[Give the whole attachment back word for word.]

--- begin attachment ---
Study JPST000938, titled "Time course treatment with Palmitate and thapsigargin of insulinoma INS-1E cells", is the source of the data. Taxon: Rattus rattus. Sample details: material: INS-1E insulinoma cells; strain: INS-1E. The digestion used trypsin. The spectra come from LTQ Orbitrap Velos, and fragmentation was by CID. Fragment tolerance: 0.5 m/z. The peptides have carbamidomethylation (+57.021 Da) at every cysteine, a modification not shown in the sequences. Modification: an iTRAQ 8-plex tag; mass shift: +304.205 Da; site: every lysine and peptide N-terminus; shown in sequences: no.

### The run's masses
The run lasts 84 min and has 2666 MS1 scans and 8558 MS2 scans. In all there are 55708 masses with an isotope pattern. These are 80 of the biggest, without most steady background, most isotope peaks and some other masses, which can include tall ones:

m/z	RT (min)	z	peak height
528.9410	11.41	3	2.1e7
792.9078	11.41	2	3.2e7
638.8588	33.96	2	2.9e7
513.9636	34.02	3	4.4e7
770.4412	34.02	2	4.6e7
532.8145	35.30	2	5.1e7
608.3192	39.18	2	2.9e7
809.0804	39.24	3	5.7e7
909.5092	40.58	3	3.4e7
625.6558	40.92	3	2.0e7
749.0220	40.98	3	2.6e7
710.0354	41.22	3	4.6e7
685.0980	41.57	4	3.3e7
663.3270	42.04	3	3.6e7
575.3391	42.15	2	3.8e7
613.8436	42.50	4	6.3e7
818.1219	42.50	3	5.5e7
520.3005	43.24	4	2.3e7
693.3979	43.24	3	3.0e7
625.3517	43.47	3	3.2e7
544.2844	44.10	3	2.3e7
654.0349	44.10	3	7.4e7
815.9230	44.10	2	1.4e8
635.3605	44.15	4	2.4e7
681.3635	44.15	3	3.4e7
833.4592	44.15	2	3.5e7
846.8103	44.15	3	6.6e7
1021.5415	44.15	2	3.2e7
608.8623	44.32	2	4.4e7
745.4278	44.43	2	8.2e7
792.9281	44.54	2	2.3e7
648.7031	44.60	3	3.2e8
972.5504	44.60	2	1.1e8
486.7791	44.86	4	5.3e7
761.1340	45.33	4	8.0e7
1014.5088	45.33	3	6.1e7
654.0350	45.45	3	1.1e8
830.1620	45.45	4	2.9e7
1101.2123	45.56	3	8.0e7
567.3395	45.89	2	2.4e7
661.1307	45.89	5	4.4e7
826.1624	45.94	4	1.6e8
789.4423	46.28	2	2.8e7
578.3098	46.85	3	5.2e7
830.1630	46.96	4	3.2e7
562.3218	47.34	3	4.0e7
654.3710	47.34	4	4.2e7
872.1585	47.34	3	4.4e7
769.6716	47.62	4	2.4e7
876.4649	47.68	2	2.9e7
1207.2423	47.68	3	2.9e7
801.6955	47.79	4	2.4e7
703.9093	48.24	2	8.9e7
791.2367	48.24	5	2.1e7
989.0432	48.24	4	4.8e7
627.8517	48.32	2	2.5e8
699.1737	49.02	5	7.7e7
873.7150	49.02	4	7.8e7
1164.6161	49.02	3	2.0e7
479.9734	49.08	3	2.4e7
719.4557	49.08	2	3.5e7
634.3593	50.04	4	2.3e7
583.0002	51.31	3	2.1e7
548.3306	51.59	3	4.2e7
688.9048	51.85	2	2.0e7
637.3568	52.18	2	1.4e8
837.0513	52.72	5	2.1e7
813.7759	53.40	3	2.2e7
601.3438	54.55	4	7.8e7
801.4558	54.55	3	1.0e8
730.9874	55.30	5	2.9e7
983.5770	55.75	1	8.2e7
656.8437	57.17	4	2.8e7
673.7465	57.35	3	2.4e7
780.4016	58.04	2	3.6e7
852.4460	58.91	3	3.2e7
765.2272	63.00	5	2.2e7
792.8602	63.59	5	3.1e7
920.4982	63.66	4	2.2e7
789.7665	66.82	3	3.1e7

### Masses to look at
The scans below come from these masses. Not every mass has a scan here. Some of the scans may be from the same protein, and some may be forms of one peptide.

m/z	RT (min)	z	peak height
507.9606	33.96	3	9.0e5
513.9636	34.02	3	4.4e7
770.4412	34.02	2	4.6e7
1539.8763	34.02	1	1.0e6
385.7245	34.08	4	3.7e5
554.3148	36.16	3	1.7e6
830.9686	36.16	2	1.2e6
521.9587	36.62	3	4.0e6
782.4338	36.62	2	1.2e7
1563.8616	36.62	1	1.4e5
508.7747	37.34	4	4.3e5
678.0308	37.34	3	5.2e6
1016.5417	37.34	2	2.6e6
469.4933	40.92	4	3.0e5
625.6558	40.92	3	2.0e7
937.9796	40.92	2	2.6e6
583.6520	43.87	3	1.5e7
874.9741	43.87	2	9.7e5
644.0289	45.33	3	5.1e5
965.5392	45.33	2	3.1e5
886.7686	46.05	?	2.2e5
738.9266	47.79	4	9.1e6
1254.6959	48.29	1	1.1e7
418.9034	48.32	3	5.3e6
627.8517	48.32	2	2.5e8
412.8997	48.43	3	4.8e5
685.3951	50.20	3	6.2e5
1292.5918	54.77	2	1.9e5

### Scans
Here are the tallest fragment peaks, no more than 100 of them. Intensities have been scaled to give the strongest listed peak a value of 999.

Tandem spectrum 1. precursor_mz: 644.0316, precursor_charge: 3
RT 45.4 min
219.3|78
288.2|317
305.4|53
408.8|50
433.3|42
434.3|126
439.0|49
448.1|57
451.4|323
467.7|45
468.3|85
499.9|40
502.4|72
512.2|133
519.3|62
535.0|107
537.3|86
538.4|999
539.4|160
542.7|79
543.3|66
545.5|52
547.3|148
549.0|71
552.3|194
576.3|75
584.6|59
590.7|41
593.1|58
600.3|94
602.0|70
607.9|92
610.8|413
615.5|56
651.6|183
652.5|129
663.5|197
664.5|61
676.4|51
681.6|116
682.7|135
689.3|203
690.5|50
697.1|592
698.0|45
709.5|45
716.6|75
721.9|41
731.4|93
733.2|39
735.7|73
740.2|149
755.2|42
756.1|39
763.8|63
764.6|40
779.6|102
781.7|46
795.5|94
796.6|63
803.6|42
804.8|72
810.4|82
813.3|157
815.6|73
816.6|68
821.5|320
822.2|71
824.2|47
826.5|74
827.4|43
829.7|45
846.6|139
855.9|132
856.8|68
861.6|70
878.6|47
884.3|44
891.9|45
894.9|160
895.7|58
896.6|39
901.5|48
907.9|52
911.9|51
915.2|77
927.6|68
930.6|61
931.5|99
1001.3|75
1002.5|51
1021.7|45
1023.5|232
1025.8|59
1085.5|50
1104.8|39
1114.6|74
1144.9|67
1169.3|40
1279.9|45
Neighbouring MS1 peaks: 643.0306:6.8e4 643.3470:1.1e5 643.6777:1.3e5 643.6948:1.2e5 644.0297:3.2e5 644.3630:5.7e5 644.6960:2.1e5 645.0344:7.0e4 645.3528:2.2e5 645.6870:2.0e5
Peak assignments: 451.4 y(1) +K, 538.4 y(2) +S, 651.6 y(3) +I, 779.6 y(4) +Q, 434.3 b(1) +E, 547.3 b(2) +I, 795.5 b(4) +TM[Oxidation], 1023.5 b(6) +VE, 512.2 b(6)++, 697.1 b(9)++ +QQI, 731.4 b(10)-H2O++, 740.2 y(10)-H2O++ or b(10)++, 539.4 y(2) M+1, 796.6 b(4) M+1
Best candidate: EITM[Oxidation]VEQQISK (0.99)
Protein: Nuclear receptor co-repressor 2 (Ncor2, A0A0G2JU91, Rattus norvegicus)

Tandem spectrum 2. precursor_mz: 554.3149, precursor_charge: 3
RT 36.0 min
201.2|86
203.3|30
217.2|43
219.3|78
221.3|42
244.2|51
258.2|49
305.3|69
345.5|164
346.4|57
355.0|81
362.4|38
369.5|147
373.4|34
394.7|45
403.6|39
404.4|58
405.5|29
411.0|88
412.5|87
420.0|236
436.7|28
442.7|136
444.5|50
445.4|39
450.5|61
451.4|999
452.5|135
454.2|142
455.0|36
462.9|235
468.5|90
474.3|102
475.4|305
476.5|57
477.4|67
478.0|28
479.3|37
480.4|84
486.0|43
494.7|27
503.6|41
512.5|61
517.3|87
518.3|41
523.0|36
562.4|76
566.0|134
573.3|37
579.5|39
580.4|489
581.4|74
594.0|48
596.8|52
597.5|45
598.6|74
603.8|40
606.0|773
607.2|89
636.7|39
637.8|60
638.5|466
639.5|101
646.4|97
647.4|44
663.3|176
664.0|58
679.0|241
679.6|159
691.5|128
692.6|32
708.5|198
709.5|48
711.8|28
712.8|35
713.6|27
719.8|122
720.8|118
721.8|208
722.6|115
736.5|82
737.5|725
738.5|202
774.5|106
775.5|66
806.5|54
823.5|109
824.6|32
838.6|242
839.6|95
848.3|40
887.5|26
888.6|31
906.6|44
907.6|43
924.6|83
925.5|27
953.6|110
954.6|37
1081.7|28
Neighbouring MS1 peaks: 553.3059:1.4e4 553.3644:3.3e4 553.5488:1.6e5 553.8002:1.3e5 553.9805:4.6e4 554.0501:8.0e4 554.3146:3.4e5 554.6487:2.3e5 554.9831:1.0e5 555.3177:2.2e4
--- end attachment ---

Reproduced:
Study JPST000938, titled "Time course treatment with Palmitate and thapsigargin of insulinoma INS-1E cells", is the source of the data. Taxon: Rattus rattus. Sample details: material: INS-1E insulinoma cells; strain: INS-1E. The digestion used trypsin. The spectra come from LTQ Orbitrap Velos, and fragmentation was by CID. Fragment tolerance: 0.5 m/z. The peptides have carbamidomethylation (+57.021 Da) at every cysteine, a modification not shown in the sequences. Modification: an iTRAQ 8-plex tag; mass shift: +304.205 Da; site: every lysine and peptide N-terminus; shown in sequences: no.

### The run's masses
The run lasts 84 min and has 2666 MS1 scans and 8558 MS2 scans. In all there are 55708 masses with an isotope pattern. These are 80 of the biggest, without most steady background, most isotope peaks and some other masses, which can include tall ones:

m/z	RT (min)	z	peak height
528.9410	11.41	3	2.1e7
792.9078	11.41	2	3.2e7
638.8588	33.96	2	2.9e7
513.9636	34.02	3	4.4e7
770.4412	34.02	2	4.6e7
532.8145	35.30	2	5.1e7
608.3192	39.18	2	2.9e7
809.0804	39.24	3	5.7e7
909.5092	40.58	3	3.4e7
625.6558	40.92	3	2.0e7
749.0220	40.98	3	2.6e7
710.0354	41.22	3	4.6e7
685.0980	41.57	4	3.3e7
663.3270	42.04	3	3.6e7
575.3391	42.15	2	3.8e7
613.8436	42.50	4	6.3e7
818.1219	42.50	3	5.5e7
520.3005	43.24	4	2.3e7
693.3979	43.24	3	3.0e7
625.3517	43.47	3	3.2e7
544.2844	44.10	3	2.3e7
654.0349	44.10	3	7.4e7
815.9230	44.10	2	1.4e8
635.3605	44.15	4	2.4e7
681.3635	44.15	3	3.4e7
833.4592	44.15	2	3.5e7
846.8103	44.15	3	6.6e7
1021.5415	44.15	2	3.2e7
608.8623	44.32	2	4.4e7
745.4278	44.43	2	8.2e7
792.9281	44.54	2	2.3e7
648.7031	44.60	3	3.2e8
972.5504	44.60	2	1.1e8
486.7791	44.86	4	5.3e7
761.1340	45.33	4	8.0e7
1014.5088	45.33	3	6.1e7
654.0350	45.45	3	1.1e8
830.1620	45.45	4	2.9e7
1101.2123	45.56	3	8.0e7
567.3395	45.89	2	2.4e7
661.1307	45.89	5	4.4e7
826.1624	45.94	4	1.6e8
789.4423	46.28	2	2.8e7
578.3098	46.85	3	5.2e7
830.1630	46.96	4	3.2e7
562.3218	47.34	3	4.0e7
654.3710	47.34	4	4.2e7
872.1585	47.34	3	4.4e7
769.6716	47.62	4	2.4e7
876.4649	47.68	2	2.9e7
1207.2423	47.68	3	2.9e7
801.6955	47.79	4	2.4e7
703.9093	48.24	2	8.9e7
791.2367	48.24	5	2.1e7
989.0432	48.24	4	4.8e7
627.8517	48.32	2	2.5e8
699.1737	49.02	5	7.7e7
873.7150	49.02	4	7.8e7
1164.6161	49.02	3	2.0e7
479.9734	49.08	3	2.4e7
719.4557	49.08	2	3.5e7
634.3593	50.04	4	2.3e7
583.0002	51.31	3	2.1e7
548.3306	51.59	3	4.2e7
688.9048	51.85	2	2.0e7
637.3568	52.18	2	1.4e8
837.0513	52.72	5	2.1e7
813.7759	53.40	3	2.2e7
601.3438	54.55	4	7.8e7
801.4558	54.55	3	1.0e8
730.9874	55.30	5	2.9e7
983.5770	55.75	1	8.2e7
656.8437	57.17	4	2.8e7
673.7465	57.35	3	2.4e7
780.4016	58.04	2	3.6e7
852.4460	58.91	3	3.2e7
765.2272	63.00	5	2.2e7
792.8602	63.59	5	3.1e7
920.4982	63.66	4	2.2e7
789.7665	66.82	3	3.1e7

### Masses to look at
The scans below come from these masses. Not every mass has a scan here. Some of the scans may be from the same protein, and some may be forms of one peptide.

m/z	RT (min)	z	peak height
507.9606	33.96	3	9.0e5
513.9636	34.02	3	4.4e7
770.4412	34.02	2	4.6e7
1539.8763	34.02	1	1.0e6
385.7245	34.08	4	3.7e5
554.3148	36.16	3	1.7e6
830.9686	36.16	2	1.2e6
521.9587	36.62	3	4.0e6
782.4338	36.62	2	1.2e7
1563.8616	36.62	1	1.4e5
508.7747	37.34	4	4.3e5
678.0308	37.34	3	5.2e6
1016.5417	37.34	2	2.6e6
469.4933	40.92	4	3.0e5
625.6558	40.92	3	2.0e7
937.9796	40.92	2	2.6e6
583.6520	43.87	3	1.5e7
874.9741	43.87	2	9.7e5
644.0289	45.33	3	5.1e5
965.5392	45.33	2	3.1e5
886.7686	46.05	?	2.2e5
738.9266	47.79	4	9.1e6
1254.6959	48.29	1	1.1e7
418.9034	48.32	3	5.3e6
627.8517	48.32	2	2.5e8
412.8997	48.43	3	4.8e5
685.3951	50.20	3	6.2e5
1292.5918	54.77	2	1.9e5

### Scans
Here are the tallest fragment peaks, no more than 100 of them. Intensities have been scaled to give the strongest listed peak a value of 999.

Tandem spectrum 1. precursor_mz: 644.0316, precursor_charge: 3
RT 45.4 min
219.3|78
288.2|317
305.4|53
408.8|50
433.3|42
434.3|126
439.0|49
448.1|57
451.4|323
467.7|45
468.3|85
499.9|40
502.4|72
512.2|133
519.3|62
535.0|107
537.3|86
538.4|999
539.4|160
542.7|79
543.3|66
545.5|52
547.3|148
549.0|71
552.3|194
576.3|75
584.6|59
590.7|41
593.1|58
600.3|94
602.0|70
607.9|92
610.8|413
615.5|56
651.6|183
652.5|129
663.5|197
664.5|61
676.4|51
681.6|116
682.7|135
689.3|203
690.5|50
697.1|592
698.0|45
709.5|45
716.6|75
721.9|41
731.4|93
733.2|39
735.7|73
740.2|149
755.2|42
756.1|39
763.8|63
764.6|40
779.6|102
781.7|46
795.5|94
796.6|63
803.6|42
804.8|72
810.4|82
813.3|157
815.6|73
816.6|68
821.5|320
822.2|71
824.2|47
826.5|74
827.4|43
829.7|45
846.6|139
855.9|132
856.8|68
861.6|70
878.6|47
884.3|44
891.9|45
894.9|160
895.7|58
896.6|39
901.5|48
907.9|52
911.9|51
915.2|77
927.6|68
930.6|61
931.5|99
1001.3|75
1002.5|51
1021.7|45
1023.5|232
1025.8|59
1085.5|50
1104.8|39
1114.6|74
1144.9|67
1169.3|40
1279.9|45
Neighbouring MS1 peaks: 643.0306:6.8e4 643.3470:1.1e5 643.6777:1.3e5 643.6948:1.2e5 644.0297:3.2e5 644.3630:5.7e5 644.6960:2.1e5 645.0344:7.0e4 645.3528:2.2e5 645.6870:2.0e5
Peak assignments: 451.4 y(1) +K, 538.4 y(2) +S, 651.6 y(3) +I, 779.6 y(4) +Q, 434.3 b(1) +E, 547.3 b(2) +I, 795.5 b(4) +TM[Oxidation], 1023.5 b(6) +VE, 512.2 b(6)++, 697.1 b(9)++ +QQI, 731.4 b(10)-H2O++, 740.2 y(10)-H2O++ or b(10)++, 539.4 y(2) M+1, 796.6 b(4) M+1
Best candidate: EITM[Oxidation]VEQQISK (0.99)
Protein: Nuclear receptor co-repressor 2 (Ncor2, A0A0G2JU91, Rattus norvegicus)

Tandem spectrum 2. precursor_mz: 554.3149, precursor_charge: 3
RT 36.0 min
201.2|86
203.3|30
217.2|43
219.3|78
221.3|42
244.2|51
258.2|49
305.3|69
345.5|164
346.4|57
355.0|81
362.4|38
369.5|147
373.4|34
394.7|45
403.6|39
404.4|58
405.5|29
411.0|88
412.5|87
420.0|236
436.7|28
442.7|136
444.5|50
445.4|39
450.5|61
451.4|999
452.5|135
454.2|142
455.0|36
462.9|235
468.5|90
474.3|102
475.4|305
476.5|57
477.4|67
478.0|28
479.3|37
480.4|84
486.0|43
494.7|27
503.6|41
512.5|61
517.3|87
518.3|41
523.0|36
562.4|76
566.0|134
573.3|37
579.5|39
580.4|489
581.4|74
594.0|48
596.8|52
597.5|45
598.6|74
603.8|40
606.0|773
607.2|89
636.7|39
637.8|60
638.5|466
639.5|101
646.4|97
647.4|44
663.3|176
664.0|58
679.0|241
679.6|159
691.5|128
692.6|32
708.5|198
709.5|48
711.8|28
712.8|35
713.6|27
719.8|122
720.8|118
721.8|208
722.6|115
736.5|82
737.5|725
738.5|202
774.5|106
775.5|66
806.5|54
823.5|109
824.6|32
838.6|242
839.6|95
848.3|40
887.5|26
888.6|31
906.6|44
907.6|43
924.6|83
925.5|27
953.6|110
954.6|37
1081.7|28
Neighbouring MS1 peaks: 553.3059:1.4e4 553.3644:3.3e4 553.5488:1.6e5 553.8002:1.3e5 553.9805:4.6e4 554.0501:8.0e4 554.3146:3.4e5 554.6487:2.3e5 554.9831:1.0e5 555.3177:2.2e4